Preterm histologic chorioamnionitis: impact on cord gas and pH values and neonatal outcome

Bryan S Richardson, Emma Wakim, Orlando daSilva, John Walton
American Journal of Obstetrics and Gynecology 2006, 195 (5): 1357-65

OBJECTIVE: The purpose of this study was to further delineate the impact of preterm chorioamnionitis on a spectrum of neonatal outcomes using a large tertiary hospital population.

STUDY DESIGN: The perinatal/neonatal and placental pathology databases of St. Joseph's Health Care, London, Ontario, Canada, were used to obtain the umbilical cord gas and pH values, incidence of adverse neonatal outcomes, patient demographics, and placental pathology reports for all preterm (25 to 34 weeks of gestation), singleton, liveborn infants with no major anomalies who were delivered with spontaneous onset of labor or for suspected chorioamnionitis between November 1, 1995, and October 31, 2003. Patient groupings on the basis of placental inflammation and clinical chorioamnionitis were studied by a comparison of mean values and incidences for those neonatal outcomes that were available from the database with the use of linear and logistic regression analysis and controlling for potentially confounding variables.

RESULTS: There were 660 infants who met the inclusion criteria and had placental pathology available of whom 368 (56%) had no placental inflammation, 114 (17%) had placental chorioamnionitis, and 178 (27%) had placental funisitis. Umbilical cord partial pressure oxygen and base excess values were generally higher in the placental inflammation/clinical chorioamnionitis groups, in keeping with enhanced oxygen delivery and an overall decrease in the metabolic contribution to acidosis attributed to altered lactate metabolism in these infants. After adjusting for confounders (primarily differences in gestational age), the incidence of respiratory distress syndrome was significantly decreased in the placental inflammation/clinical chorioamnionitis groups, in keeping with cytokine-induced synthesis of surfactant proteins in these infants. Although the incidence of bronchopulmonary dysplasia, intraventricular hemorrhage, and periventricular leukomalacia was generally unchanged among the groups studied, that for intraventricular hemorrhage and periventricular leukomalacia was lowest in the placental inflammation/no clinical chorioamnionitis patients and highest in the placental inflammation/clinical chorioamnionitis patients, suggesting a differential effect of clinical chorioamnionitis for these outcomes.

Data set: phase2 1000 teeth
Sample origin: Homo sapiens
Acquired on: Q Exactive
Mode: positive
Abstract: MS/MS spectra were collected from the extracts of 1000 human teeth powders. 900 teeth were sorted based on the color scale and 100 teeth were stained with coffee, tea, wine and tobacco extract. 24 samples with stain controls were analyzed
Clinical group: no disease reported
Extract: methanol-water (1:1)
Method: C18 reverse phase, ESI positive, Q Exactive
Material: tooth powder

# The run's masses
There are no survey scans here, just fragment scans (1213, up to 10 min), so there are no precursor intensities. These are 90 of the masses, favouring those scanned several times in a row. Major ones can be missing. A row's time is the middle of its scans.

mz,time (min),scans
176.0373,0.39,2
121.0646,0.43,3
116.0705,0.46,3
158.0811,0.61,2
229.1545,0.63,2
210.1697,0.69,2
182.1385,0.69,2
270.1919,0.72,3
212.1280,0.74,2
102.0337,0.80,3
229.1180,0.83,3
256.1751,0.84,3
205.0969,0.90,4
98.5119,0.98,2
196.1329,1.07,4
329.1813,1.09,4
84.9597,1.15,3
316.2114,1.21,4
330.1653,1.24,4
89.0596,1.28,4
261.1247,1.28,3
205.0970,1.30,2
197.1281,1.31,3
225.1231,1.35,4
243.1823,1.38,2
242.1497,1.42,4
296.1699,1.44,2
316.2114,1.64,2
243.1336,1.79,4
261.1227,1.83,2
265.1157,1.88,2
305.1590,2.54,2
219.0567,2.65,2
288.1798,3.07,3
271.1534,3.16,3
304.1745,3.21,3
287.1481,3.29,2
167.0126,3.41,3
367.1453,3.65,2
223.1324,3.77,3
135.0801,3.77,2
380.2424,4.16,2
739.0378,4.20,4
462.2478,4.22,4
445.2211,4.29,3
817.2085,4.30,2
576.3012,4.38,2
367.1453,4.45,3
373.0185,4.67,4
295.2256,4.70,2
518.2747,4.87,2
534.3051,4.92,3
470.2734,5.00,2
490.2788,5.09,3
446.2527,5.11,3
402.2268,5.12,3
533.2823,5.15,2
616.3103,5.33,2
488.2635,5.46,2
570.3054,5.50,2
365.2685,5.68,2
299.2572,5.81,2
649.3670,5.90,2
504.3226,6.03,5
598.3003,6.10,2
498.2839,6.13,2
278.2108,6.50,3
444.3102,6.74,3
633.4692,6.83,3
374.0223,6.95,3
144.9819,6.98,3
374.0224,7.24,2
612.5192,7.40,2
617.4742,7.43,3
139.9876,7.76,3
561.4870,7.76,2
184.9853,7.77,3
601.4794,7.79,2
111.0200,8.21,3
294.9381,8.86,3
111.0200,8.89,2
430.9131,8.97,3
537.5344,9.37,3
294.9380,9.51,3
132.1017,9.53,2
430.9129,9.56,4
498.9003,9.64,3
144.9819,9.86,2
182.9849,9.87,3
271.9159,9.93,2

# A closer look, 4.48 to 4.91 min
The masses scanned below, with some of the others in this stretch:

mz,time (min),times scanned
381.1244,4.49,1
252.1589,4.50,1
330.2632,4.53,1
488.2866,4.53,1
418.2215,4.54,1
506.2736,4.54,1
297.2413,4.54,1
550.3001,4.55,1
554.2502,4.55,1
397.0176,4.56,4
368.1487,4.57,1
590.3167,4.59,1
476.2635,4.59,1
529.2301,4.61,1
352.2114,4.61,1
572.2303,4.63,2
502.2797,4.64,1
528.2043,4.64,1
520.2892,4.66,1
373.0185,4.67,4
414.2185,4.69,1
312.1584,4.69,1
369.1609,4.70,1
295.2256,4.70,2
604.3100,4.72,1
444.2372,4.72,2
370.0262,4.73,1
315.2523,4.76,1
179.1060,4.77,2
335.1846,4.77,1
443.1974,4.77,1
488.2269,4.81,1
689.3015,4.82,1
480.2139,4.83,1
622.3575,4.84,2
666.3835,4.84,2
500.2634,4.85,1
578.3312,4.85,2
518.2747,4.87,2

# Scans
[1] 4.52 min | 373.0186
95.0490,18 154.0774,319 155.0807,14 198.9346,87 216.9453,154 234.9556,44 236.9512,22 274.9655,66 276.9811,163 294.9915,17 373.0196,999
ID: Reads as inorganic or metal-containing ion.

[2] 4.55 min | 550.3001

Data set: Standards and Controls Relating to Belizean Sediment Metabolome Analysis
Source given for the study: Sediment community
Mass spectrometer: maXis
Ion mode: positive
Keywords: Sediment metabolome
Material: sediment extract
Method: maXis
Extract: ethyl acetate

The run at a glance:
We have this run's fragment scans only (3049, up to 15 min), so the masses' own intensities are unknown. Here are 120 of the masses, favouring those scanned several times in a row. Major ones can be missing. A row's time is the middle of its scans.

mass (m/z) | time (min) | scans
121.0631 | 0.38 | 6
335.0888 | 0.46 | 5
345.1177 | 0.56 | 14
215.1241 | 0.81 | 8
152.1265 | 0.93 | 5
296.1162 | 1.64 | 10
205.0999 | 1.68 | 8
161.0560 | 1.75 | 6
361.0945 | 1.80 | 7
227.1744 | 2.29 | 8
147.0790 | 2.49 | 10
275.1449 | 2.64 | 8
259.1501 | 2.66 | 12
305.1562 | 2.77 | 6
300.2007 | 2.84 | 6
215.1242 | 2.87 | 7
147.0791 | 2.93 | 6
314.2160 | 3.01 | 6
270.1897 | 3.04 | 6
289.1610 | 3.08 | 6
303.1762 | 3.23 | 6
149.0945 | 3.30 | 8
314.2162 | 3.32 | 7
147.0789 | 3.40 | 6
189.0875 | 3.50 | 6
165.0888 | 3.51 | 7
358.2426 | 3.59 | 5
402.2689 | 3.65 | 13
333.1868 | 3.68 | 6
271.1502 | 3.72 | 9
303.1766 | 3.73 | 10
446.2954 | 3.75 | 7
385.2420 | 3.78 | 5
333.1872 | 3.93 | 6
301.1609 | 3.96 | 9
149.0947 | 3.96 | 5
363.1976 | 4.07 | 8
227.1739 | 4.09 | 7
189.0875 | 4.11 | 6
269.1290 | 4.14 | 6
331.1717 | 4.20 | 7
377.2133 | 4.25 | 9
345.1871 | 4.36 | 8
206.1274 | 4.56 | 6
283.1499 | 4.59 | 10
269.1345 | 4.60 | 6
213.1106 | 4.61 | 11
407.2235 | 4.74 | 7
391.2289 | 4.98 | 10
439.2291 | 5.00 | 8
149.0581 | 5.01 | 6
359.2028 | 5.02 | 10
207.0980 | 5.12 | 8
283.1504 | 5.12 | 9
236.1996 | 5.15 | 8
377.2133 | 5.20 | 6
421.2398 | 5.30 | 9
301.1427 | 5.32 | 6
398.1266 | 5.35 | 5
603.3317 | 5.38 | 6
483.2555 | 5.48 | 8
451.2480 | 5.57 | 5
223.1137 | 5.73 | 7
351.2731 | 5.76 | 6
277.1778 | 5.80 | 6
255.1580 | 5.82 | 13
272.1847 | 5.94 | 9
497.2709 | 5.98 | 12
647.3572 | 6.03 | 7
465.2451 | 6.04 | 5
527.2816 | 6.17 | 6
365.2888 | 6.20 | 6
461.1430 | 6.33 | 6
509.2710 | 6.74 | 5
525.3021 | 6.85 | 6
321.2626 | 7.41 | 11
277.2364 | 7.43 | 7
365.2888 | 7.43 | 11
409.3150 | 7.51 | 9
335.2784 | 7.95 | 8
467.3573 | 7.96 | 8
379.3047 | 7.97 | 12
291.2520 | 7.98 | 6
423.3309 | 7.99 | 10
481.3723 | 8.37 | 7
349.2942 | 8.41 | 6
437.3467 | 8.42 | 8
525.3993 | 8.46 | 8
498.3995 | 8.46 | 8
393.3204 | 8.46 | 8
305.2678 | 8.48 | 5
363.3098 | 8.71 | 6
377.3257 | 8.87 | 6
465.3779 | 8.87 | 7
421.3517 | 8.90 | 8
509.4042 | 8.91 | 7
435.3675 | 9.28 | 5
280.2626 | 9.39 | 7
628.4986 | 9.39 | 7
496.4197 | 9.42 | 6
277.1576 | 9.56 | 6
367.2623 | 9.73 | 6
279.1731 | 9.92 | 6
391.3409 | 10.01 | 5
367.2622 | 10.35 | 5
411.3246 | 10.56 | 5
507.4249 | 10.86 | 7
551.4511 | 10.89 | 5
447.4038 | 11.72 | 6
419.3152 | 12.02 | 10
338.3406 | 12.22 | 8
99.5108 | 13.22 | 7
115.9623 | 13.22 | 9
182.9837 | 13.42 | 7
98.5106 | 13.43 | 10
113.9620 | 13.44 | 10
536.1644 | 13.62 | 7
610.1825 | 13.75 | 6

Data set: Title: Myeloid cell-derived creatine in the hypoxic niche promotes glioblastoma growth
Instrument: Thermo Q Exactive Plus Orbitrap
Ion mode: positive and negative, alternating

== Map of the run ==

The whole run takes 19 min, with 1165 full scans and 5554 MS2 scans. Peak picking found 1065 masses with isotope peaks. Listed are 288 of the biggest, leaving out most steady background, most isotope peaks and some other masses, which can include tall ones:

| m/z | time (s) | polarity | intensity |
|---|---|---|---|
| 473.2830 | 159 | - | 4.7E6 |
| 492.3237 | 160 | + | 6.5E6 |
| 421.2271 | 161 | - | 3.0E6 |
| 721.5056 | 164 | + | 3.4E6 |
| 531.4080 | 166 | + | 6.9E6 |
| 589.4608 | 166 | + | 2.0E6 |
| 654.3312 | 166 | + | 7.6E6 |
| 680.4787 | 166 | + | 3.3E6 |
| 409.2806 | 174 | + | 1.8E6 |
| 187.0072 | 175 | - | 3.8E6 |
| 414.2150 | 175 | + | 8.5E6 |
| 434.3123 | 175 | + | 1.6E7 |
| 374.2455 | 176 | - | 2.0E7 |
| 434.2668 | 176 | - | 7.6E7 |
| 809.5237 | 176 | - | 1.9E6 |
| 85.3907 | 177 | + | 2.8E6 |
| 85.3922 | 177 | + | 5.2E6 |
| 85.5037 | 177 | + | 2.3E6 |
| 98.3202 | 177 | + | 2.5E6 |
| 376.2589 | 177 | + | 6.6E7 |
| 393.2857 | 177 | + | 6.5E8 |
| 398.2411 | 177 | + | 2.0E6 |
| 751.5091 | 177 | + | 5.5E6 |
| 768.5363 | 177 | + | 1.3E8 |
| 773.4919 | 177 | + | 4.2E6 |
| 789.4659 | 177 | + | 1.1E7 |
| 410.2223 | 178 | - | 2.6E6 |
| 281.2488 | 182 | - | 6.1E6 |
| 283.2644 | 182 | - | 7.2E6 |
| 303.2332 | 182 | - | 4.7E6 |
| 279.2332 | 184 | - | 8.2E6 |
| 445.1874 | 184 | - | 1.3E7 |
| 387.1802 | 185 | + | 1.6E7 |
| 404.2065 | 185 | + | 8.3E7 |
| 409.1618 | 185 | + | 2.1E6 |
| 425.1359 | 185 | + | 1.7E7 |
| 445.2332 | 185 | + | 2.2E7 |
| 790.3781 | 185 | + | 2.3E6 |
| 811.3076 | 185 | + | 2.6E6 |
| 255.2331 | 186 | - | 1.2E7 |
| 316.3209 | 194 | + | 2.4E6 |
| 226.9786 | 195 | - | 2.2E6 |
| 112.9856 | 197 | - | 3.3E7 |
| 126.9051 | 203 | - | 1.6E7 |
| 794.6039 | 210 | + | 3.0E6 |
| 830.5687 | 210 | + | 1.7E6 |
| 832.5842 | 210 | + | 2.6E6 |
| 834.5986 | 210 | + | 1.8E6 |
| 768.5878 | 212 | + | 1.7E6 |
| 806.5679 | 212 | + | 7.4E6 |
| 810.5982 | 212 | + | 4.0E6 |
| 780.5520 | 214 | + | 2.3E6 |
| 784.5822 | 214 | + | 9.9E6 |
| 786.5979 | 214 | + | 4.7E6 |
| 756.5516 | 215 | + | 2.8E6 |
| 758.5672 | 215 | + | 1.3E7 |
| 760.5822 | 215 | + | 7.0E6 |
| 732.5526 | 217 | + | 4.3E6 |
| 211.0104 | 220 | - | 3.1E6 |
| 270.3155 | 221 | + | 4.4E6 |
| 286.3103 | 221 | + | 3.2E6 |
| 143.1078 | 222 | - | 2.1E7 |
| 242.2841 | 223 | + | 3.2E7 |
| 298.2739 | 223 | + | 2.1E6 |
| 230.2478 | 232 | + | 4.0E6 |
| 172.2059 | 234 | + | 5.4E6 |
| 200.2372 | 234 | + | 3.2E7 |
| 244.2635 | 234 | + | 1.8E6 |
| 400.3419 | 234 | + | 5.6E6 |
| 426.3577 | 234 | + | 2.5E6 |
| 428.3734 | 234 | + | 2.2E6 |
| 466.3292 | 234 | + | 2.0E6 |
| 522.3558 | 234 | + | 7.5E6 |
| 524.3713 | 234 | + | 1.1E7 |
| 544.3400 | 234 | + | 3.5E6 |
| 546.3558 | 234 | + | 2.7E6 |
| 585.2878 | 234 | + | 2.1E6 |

CONCLUSION: Overall, infants born preterm with intrauterine infection were better oxygenated and showed less metabolic acidosis at birth and had incidences of respiratory distress syndrome and intraventricular hemorrhage, which were variably lower. Although there are likely threshold levels of inflammatory cytokines that do give rise to adverse outcome, a minimal level of cytokines may also be beneficial for the transition at birth from intrauterine to extrauterine existence when preterm pending the circumstances (ie, exposure to antenatal steroids) and emphasizing the complex relationship among preterm birth, infection, and adverse neonatal outcome.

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